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Barriers and facilitators to reducing frequent laboratory testing for patients who are stable on warfarin: a mixed methods study of de-implementation in five anticoagulation clinics

  • 1, 2Email author,
  • 1,
  • 3,
  • 1, 2,
  • 1,
  • 1,
  • 4,
  • 5,
  • 1, 2 and
  • 2, 6, 7
Implementation Science201712:87

  • Received: 19 January 2017
  • Accepted: 5 July 2017
  • Published:
Open Peer Review reports



Patients on chronic warfarin therapy require regular laboratory monitoring to safely manage warfarin. Recent studies have challenged the need for routine monthly blood draws in the most stable warfarin-treated patients, suggesting the safety of less frequent laboratory testing (up to every 12 weeks). De-implementation efforts aim to reduce the use of low-value clinical practices. To explore barriers and facilitators of a de-implementation effort to reduce the use of frequent laboratory tests for patients with stable warfarin management in nurse/pharmacist-run anticoagulation clinics, we performed a mixed-methods study conducted within a state-wide collaborative quality improvement collaborative.


Using a mixed-methods approach, we conducted post-implementation semi-structured interviews with a total of eight anticoagulation nurse or pharmacist staff members at five participating clinic sites to assess barriers and facilitators to de-implementing frequent international normalized ratio (INR) laboratory testing among patients with stable warfarin control. Interview guides were based on the Tailored Implementation for Chronic Disease (TICD) framework. Informed by interview themes, a survey was developed and administered to all anticoagulation clinical staff (n = 62) about their self-reported utilization of less frequent INR testing and specific barriers to de-implementing the standard (more frequent) INR testing practice.


From the interviews, four themes emerged congruent with TICD domains: (1) staff overestimating their actual use of less frequent INR testing (individual health professional factors), (2) barriers to appropriate patient engagement (incentives and resources), (3) broad support for an electronic medical record flag to identify potentially eligible patients (incentives and resources), and (4) the importance of personalized nurse/pharmacist feedback (individual health professional factors). In the survey (65% response rate), staff report offering less frequent INR testing to 56% (46–66%) of eligible patients. Most survey responders (n = 24; 60%) agreed that an eligibility flag in the electronic medical record would be very helpful. Twenty-four (60%) respondents agreed that periodic, personalized feedback on use of less frequent INR testing would also be helpful.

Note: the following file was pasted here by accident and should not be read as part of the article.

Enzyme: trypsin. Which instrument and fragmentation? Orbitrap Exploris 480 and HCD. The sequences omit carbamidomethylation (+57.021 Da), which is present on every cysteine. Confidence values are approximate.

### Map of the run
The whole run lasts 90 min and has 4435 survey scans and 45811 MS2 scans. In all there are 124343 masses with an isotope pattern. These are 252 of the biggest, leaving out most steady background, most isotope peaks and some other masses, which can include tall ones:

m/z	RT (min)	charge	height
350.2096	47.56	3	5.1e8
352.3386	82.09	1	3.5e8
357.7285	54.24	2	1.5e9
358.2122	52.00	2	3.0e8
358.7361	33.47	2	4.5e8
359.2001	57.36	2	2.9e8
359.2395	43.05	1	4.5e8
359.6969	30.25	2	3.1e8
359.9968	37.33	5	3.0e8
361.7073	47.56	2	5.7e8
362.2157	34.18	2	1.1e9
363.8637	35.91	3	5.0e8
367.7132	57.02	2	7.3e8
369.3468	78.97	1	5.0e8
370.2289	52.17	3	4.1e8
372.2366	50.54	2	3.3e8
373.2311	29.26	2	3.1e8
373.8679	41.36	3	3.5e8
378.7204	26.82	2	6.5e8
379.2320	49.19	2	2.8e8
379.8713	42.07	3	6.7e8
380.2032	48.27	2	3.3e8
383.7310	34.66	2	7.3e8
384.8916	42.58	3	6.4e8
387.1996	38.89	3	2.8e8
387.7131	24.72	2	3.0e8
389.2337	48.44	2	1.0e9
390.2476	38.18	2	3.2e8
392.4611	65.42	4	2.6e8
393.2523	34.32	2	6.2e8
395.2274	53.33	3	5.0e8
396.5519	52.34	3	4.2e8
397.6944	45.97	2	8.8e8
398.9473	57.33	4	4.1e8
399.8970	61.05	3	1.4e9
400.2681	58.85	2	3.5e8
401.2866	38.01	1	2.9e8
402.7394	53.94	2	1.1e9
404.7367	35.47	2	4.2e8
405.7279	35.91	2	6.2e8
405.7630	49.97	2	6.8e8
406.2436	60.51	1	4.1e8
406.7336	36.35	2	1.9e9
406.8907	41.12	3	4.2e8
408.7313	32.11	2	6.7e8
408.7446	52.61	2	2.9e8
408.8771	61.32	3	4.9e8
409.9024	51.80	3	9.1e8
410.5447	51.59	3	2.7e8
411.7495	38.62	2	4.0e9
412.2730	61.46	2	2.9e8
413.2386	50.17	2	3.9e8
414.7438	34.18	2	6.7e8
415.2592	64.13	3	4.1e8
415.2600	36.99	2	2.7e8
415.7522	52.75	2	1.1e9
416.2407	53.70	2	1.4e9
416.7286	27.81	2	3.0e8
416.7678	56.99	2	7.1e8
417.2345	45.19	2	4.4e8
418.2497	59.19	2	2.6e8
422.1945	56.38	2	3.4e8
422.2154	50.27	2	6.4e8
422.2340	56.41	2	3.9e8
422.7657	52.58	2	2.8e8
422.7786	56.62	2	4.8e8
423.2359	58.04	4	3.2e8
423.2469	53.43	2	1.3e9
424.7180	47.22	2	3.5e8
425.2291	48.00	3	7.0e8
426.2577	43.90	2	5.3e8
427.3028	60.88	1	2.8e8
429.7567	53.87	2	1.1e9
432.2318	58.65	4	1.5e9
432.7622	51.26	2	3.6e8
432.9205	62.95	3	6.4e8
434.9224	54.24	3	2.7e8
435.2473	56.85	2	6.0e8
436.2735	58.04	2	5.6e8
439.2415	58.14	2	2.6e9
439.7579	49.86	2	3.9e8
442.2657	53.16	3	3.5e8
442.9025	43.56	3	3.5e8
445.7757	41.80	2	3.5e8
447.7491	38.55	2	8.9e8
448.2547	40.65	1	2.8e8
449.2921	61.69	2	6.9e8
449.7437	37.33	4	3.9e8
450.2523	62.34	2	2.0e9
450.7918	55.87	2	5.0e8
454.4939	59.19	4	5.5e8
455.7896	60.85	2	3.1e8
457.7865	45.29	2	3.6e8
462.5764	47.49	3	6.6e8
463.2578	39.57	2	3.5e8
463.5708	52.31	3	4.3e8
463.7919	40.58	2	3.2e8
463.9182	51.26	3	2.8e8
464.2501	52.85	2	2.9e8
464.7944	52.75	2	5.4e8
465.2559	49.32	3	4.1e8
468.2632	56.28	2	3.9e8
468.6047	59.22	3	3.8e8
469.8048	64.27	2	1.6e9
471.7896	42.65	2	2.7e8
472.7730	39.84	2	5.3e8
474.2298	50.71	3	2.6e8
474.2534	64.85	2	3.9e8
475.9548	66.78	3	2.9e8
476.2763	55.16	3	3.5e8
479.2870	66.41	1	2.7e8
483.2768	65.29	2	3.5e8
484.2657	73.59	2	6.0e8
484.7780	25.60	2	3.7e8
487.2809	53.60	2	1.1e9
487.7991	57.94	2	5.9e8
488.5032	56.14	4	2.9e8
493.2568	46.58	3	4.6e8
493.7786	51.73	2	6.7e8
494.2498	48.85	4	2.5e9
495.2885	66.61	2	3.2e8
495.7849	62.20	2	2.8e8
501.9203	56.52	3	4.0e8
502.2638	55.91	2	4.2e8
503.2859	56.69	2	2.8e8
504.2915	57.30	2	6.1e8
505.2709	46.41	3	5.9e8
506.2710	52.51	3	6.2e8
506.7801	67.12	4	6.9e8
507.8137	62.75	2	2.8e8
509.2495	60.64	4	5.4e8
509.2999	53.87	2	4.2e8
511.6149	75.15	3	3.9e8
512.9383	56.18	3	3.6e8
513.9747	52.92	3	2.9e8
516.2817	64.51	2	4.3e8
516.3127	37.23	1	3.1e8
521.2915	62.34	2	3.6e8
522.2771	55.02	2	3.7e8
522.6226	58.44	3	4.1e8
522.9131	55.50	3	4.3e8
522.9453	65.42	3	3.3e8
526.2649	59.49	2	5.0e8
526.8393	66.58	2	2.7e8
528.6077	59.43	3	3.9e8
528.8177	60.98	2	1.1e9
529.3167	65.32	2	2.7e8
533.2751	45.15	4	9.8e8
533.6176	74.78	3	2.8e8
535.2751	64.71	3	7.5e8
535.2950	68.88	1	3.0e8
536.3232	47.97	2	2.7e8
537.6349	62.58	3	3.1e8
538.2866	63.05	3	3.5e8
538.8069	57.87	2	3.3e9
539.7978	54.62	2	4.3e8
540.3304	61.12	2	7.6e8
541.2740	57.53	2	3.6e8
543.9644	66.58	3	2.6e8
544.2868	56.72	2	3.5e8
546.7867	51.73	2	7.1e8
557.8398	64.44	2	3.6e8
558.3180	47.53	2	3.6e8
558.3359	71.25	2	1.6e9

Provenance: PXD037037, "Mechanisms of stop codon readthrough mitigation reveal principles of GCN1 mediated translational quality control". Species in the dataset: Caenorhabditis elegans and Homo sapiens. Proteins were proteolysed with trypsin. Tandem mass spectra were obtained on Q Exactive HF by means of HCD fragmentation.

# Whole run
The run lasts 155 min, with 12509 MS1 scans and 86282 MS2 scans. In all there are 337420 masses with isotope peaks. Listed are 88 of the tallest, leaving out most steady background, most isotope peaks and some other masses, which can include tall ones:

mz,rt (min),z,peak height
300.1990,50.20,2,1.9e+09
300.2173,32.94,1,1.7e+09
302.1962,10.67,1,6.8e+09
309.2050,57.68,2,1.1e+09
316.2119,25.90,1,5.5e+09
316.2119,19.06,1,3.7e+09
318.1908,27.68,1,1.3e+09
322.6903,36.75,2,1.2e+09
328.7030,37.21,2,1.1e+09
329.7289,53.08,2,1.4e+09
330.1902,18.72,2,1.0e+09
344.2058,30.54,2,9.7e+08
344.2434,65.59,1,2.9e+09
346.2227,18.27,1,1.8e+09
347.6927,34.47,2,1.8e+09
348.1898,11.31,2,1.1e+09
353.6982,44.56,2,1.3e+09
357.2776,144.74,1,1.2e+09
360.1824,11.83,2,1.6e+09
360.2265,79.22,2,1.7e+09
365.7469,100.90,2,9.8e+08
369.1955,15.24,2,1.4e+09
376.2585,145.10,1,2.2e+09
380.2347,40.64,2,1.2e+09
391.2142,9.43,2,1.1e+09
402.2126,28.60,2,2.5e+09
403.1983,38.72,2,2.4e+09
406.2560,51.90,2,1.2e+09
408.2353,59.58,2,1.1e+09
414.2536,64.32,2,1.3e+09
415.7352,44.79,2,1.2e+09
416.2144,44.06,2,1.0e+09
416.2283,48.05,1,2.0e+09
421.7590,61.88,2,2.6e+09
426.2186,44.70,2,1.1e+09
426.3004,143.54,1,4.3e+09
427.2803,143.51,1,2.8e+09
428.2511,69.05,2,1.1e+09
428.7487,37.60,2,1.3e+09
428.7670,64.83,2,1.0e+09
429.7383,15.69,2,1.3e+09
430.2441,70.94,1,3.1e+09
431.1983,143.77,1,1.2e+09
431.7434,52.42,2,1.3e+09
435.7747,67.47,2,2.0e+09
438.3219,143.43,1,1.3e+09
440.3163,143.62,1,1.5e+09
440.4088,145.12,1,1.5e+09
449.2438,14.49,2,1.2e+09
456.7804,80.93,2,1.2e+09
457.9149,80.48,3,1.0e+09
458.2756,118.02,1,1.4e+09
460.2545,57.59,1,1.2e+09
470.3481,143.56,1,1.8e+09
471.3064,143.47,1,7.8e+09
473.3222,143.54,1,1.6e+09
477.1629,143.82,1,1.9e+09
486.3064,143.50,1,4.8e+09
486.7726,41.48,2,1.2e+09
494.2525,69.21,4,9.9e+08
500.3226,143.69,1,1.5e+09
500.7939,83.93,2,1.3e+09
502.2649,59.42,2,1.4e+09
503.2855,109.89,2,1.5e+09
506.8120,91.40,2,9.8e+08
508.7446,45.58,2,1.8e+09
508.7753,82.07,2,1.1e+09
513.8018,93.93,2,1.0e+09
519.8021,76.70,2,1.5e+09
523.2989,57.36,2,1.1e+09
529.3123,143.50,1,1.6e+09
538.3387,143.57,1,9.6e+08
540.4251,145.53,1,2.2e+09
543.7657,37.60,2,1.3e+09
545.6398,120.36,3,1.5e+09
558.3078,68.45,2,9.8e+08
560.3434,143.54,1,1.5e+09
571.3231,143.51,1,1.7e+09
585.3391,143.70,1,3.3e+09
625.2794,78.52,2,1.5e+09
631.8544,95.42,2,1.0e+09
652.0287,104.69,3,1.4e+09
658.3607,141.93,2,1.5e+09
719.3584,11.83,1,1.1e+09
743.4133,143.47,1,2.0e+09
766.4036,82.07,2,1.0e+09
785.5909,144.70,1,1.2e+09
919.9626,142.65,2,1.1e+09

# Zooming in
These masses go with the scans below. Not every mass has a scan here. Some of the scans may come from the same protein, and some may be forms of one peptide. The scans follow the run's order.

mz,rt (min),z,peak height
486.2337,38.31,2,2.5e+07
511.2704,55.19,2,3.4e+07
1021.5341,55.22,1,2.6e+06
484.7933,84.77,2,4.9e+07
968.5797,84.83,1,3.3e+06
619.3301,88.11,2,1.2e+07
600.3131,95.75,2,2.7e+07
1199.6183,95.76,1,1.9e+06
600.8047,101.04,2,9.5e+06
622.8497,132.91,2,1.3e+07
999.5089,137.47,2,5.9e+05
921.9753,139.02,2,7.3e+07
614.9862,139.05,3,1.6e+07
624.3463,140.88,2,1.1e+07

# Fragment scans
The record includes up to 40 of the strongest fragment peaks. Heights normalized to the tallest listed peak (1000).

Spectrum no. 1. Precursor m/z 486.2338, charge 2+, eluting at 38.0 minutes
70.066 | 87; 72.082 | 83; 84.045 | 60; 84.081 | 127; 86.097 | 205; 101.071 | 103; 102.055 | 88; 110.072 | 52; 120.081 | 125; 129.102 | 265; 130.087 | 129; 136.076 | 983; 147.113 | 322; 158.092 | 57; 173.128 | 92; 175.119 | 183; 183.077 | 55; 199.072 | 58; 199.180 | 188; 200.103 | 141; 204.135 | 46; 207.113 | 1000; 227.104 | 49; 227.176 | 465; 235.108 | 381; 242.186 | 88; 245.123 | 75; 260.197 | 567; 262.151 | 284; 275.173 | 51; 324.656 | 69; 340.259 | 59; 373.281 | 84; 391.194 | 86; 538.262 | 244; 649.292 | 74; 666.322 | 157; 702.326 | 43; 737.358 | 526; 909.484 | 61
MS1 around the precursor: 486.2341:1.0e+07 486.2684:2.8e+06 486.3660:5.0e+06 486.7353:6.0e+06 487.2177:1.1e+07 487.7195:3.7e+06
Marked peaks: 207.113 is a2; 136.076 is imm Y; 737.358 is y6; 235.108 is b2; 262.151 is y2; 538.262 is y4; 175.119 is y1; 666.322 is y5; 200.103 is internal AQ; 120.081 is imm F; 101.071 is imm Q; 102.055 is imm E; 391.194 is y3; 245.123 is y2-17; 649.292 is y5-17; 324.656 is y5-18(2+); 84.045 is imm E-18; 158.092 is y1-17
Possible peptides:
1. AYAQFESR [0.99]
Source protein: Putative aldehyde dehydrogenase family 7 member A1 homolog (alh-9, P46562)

Leveraging information system notifications, reducing additional work load burden for participating patients and providers, and providing personalized feedback are strategies that may improve adoption and utilization new policies in anticoagulation clinics that focus on de-implementation.


  • Warfarin
  • Anticoagulation
  • Implementation
  • Quality improvement


Patients on chronic warfarin therapy require regular international normalized ratio (INR) laboratory monitoring to measure the degree of anticoagulant effect and to adjust the dose of warfarin. After an initial period of frequent dose titration, many patients achieve a relative “steady state” where their warfarin dose does not fluctuate significantly [1]. Traditionally, most of these patients still received a INR blood draw at least every 4 weeks [2]. However, recent observational and prospective, randomized studies have challenged the need for such frequent blood draws in the most stable warfarin-treated patients, demonstrating safety with INR blood draws every 12 weeks [3, 4]. While supported by guidelines, adoption of a less frequent laboratory testing practice has not been widely adopted [2, 5].

Beginning in 2013, six anticoagulation clinics participating in an anticoagulation clinic quality improvement collaborative identified INR testing frequency as a quality improvement focus [6]. After extensive discussion at collaborative-wide quarterly meetings, individual anticoagulation clinics developed eligibility criteria for less frequent INR testing (Table 1). These criteria determined the number of INR tests that must be within the target range before a scheduled INR test could be extended beyond the traditional 4-week window. Based on these site-specific criteria, reporting tools were developed to provide real-time feedback to anticoagulation clinic staff about the utilization of less frequent INR testing (defined as a plan to re-check an INR ≥ 5 weeks from the most recent INR laboratory test). Overall rates of less frequent INR testing were reported and discussed at each subsequent quarterly meeting. However, utilization of this practice plateaued around 50–60% of eligible patients by the end of 2015.
Table 1